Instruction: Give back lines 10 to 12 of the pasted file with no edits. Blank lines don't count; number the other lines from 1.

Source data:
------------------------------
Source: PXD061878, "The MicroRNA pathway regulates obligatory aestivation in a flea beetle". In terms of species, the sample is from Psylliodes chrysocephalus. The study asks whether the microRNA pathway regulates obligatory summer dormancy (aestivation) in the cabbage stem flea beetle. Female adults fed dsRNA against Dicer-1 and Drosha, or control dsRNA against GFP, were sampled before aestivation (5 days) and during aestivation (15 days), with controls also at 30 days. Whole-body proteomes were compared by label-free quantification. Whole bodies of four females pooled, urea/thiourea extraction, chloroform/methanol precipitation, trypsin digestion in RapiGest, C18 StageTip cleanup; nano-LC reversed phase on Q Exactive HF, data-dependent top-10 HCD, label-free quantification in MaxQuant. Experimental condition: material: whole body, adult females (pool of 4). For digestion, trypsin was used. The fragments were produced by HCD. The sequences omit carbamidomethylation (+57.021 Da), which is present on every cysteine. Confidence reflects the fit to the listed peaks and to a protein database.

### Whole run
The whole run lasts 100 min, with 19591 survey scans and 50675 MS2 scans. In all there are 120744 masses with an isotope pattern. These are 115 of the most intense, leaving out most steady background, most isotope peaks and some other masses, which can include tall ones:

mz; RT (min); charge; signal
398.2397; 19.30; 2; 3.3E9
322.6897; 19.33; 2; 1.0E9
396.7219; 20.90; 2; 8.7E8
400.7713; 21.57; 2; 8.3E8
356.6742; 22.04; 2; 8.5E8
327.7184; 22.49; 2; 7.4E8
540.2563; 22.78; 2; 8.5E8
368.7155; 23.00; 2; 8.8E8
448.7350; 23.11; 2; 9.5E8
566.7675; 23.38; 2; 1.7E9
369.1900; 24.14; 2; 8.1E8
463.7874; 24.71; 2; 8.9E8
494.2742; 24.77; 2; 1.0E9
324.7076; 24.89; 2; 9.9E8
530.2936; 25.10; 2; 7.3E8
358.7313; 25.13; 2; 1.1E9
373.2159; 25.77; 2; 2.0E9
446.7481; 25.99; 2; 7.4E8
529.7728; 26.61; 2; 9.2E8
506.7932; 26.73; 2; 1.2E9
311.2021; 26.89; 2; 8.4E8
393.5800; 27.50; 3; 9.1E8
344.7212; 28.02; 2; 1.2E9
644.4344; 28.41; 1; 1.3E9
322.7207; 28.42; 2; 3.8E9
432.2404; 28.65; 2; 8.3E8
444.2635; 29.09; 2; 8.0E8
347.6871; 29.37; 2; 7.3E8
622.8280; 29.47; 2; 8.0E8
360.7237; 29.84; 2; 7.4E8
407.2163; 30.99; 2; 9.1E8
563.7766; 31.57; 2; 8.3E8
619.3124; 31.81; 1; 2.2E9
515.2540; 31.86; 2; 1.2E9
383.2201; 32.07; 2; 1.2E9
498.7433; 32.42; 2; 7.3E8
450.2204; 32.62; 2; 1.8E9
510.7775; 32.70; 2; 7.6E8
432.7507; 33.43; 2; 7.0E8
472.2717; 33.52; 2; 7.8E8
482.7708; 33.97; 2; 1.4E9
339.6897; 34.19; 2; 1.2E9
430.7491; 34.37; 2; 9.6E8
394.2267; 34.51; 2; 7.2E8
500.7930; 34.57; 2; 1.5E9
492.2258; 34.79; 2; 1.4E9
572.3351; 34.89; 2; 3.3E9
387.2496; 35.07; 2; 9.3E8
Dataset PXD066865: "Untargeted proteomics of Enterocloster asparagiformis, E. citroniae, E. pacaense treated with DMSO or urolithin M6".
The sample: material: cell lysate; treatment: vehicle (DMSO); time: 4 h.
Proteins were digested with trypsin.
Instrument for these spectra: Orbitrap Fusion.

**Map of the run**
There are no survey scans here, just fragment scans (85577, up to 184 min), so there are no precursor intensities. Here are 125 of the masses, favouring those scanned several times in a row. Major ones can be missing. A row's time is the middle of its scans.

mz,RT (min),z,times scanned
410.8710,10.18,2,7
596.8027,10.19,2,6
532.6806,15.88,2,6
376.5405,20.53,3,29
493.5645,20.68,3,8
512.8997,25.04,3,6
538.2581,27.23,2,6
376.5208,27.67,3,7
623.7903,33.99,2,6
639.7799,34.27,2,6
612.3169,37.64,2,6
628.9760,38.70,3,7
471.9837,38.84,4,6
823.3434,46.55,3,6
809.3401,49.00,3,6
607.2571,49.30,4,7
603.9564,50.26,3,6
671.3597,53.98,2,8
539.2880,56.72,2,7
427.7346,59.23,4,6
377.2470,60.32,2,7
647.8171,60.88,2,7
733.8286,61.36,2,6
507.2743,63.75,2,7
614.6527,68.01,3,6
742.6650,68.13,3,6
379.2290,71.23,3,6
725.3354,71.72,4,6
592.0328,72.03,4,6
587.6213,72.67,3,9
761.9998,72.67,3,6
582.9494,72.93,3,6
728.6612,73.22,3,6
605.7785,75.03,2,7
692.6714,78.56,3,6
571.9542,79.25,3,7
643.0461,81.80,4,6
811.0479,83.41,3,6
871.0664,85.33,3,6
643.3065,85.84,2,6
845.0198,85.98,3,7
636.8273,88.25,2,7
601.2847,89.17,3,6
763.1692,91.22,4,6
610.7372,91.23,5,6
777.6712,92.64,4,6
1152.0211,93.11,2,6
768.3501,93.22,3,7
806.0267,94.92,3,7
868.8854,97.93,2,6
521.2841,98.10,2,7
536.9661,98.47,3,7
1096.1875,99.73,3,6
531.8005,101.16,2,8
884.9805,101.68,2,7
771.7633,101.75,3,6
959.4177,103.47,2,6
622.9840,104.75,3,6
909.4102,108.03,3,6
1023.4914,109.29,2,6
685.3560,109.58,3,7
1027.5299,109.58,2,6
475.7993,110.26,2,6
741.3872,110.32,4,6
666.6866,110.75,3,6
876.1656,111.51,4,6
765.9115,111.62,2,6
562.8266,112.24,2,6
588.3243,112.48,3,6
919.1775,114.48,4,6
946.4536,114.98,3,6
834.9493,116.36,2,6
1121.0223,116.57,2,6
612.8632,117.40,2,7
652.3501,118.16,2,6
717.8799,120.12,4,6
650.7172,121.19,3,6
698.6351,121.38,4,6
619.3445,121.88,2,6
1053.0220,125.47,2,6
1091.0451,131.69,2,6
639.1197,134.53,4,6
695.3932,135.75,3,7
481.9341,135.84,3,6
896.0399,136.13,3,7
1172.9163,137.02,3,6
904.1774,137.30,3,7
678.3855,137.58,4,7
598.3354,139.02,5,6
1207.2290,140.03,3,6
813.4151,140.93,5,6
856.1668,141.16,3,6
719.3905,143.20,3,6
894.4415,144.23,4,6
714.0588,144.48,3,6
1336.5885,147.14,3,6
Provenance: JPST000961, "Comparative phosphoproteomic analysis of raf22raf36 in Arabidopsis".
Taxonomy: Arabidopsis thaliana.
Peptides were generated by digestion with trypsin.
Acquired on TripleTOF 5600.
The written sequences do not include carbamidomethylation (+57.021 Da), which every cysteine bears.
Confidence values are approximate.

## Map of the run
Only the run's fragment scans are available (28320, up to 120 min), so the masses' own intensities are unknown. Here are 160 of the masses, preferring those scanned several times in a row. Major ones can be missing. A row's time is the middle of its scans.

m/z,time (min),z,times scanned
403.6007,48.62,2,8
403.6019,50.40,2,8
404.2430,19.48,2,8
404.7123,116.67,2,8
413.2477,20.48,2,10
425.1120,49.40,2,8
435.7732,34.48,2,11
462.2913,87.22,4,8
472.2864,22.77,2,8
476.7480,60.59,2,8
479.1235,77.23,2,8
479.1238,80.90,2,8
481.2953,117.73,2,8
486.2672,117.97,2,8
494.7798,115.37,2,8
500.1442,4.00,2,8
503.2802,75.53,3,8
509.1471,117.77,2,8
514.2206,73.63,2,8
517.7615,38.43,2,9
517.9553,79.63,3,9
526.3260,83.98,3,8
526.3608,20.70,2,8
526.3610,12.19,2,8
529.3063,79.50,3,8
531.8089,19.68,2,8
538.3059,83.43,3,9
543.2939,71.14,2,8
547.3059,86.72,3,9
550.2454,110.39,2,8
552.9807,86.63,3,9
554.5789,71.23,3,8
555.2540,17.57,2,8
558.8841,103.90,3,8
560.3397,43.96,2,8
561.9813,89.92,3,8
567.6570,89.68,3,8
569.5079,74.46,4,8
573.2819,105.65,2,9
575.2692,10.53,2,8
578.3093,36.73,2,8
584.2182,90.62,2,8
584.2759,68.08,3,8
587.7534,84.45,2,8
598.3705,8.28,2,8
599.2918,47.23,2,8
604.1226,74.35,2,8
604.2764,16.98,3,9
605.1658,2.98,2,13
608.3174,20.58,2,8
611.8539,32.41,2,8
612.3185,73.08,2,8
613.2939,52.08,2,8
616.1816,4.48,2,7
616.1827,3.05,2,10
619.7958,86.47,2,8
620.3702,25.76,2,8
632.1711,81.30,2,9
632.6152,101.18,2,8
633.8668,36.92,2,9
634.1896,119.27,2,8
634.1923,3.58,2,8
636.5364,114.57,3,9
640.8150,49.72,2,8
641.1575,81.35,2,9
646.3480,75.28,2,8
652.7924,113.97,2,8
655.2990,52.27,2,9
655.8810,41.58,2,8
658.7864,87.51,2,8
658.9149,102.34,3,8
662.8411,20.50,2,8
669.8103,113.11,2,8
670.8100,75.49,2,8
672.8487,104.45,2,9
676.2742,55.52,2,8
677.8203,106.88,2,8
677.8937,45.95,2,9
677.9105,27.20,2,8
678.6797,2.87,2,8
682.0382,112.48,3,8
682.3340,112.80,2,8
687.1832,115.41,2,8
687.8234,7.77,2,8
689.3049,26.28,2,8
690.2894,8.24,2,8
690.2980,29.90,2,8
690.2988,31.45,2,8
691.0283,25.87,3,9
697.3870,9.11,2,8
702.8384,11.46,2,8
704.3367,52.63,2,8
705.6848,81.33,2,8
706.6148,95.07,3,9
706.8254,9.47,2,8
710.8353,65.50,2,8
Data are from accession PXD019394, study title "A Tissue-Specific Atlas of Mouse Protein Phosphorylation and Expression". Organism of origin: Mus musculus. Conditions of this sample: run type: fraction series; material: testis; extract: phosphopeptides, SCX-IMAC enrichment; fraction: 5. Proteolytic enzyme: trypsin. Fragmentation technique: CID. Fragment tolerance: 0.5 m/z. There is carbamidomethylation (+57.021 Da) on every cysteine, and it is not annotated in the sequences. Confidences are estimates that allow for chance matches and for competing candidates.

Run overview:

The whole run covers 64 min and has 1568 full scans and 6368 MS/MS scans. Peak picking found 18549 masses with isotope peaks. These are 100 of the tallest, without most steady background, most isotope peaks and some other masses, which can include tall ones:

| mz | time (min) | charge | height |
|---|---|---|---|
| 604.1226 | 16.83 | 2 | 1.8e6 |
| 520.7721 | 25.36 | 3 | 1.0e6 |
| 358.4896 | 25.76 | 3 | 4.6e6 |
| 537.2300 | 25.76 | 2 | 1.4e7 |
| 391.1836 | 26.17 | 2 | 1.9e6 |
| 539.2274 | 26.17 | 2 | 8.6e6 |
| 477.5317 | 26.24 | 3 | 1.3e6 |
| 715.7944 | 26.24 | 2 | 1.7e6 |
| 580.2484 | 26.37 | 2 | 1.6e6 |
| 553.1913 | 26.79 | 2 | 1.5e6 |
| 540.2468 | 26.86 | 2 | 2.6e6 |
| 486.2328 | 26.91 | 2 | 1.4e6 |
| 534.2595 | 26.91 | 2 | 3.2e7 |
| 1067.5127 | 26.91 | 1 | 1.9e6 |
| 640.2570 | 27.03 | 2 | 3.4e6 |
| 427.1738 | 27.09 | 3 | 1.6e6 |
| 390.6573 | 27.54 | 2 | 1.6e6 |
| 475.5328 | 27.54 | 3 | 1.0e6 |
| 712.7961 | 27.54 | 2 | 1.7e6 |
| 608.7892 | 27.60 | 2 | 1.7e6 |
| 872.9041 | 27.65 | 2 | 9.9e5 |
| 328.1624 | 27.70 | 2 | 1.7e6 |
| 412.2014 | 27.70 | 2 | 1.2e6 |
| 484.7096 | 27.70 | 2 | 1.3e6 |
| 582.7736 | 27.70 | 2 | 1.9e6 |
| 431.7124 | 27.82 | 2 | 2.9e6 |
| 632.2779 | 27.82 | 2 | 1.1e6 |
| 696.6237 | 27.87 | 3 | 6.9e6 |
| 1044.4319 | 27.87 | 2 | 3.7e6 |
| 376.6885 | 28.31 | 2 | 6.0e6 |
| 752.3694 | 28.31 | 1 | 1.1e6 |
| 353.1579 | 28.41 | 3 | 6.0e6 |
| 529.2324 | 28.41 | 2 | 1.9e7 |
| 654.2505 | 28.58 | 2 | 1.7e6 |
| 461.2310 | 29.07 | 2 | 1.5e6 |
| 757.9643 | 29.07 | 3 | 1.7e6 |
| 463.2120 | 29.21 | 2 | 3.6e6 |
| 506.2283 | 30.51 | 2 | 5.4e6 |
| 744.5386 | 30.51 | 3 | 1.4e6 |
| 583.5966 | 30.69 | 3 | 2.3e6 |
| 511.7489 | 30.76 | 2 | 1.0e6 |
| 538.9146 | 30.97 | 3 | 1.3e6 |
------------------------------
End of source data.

327.7184; 22.49; 2; 7.4E8
540.2563; 22.78; 2; 8.5E8
368.7155; 23.00; 2; 8.8E8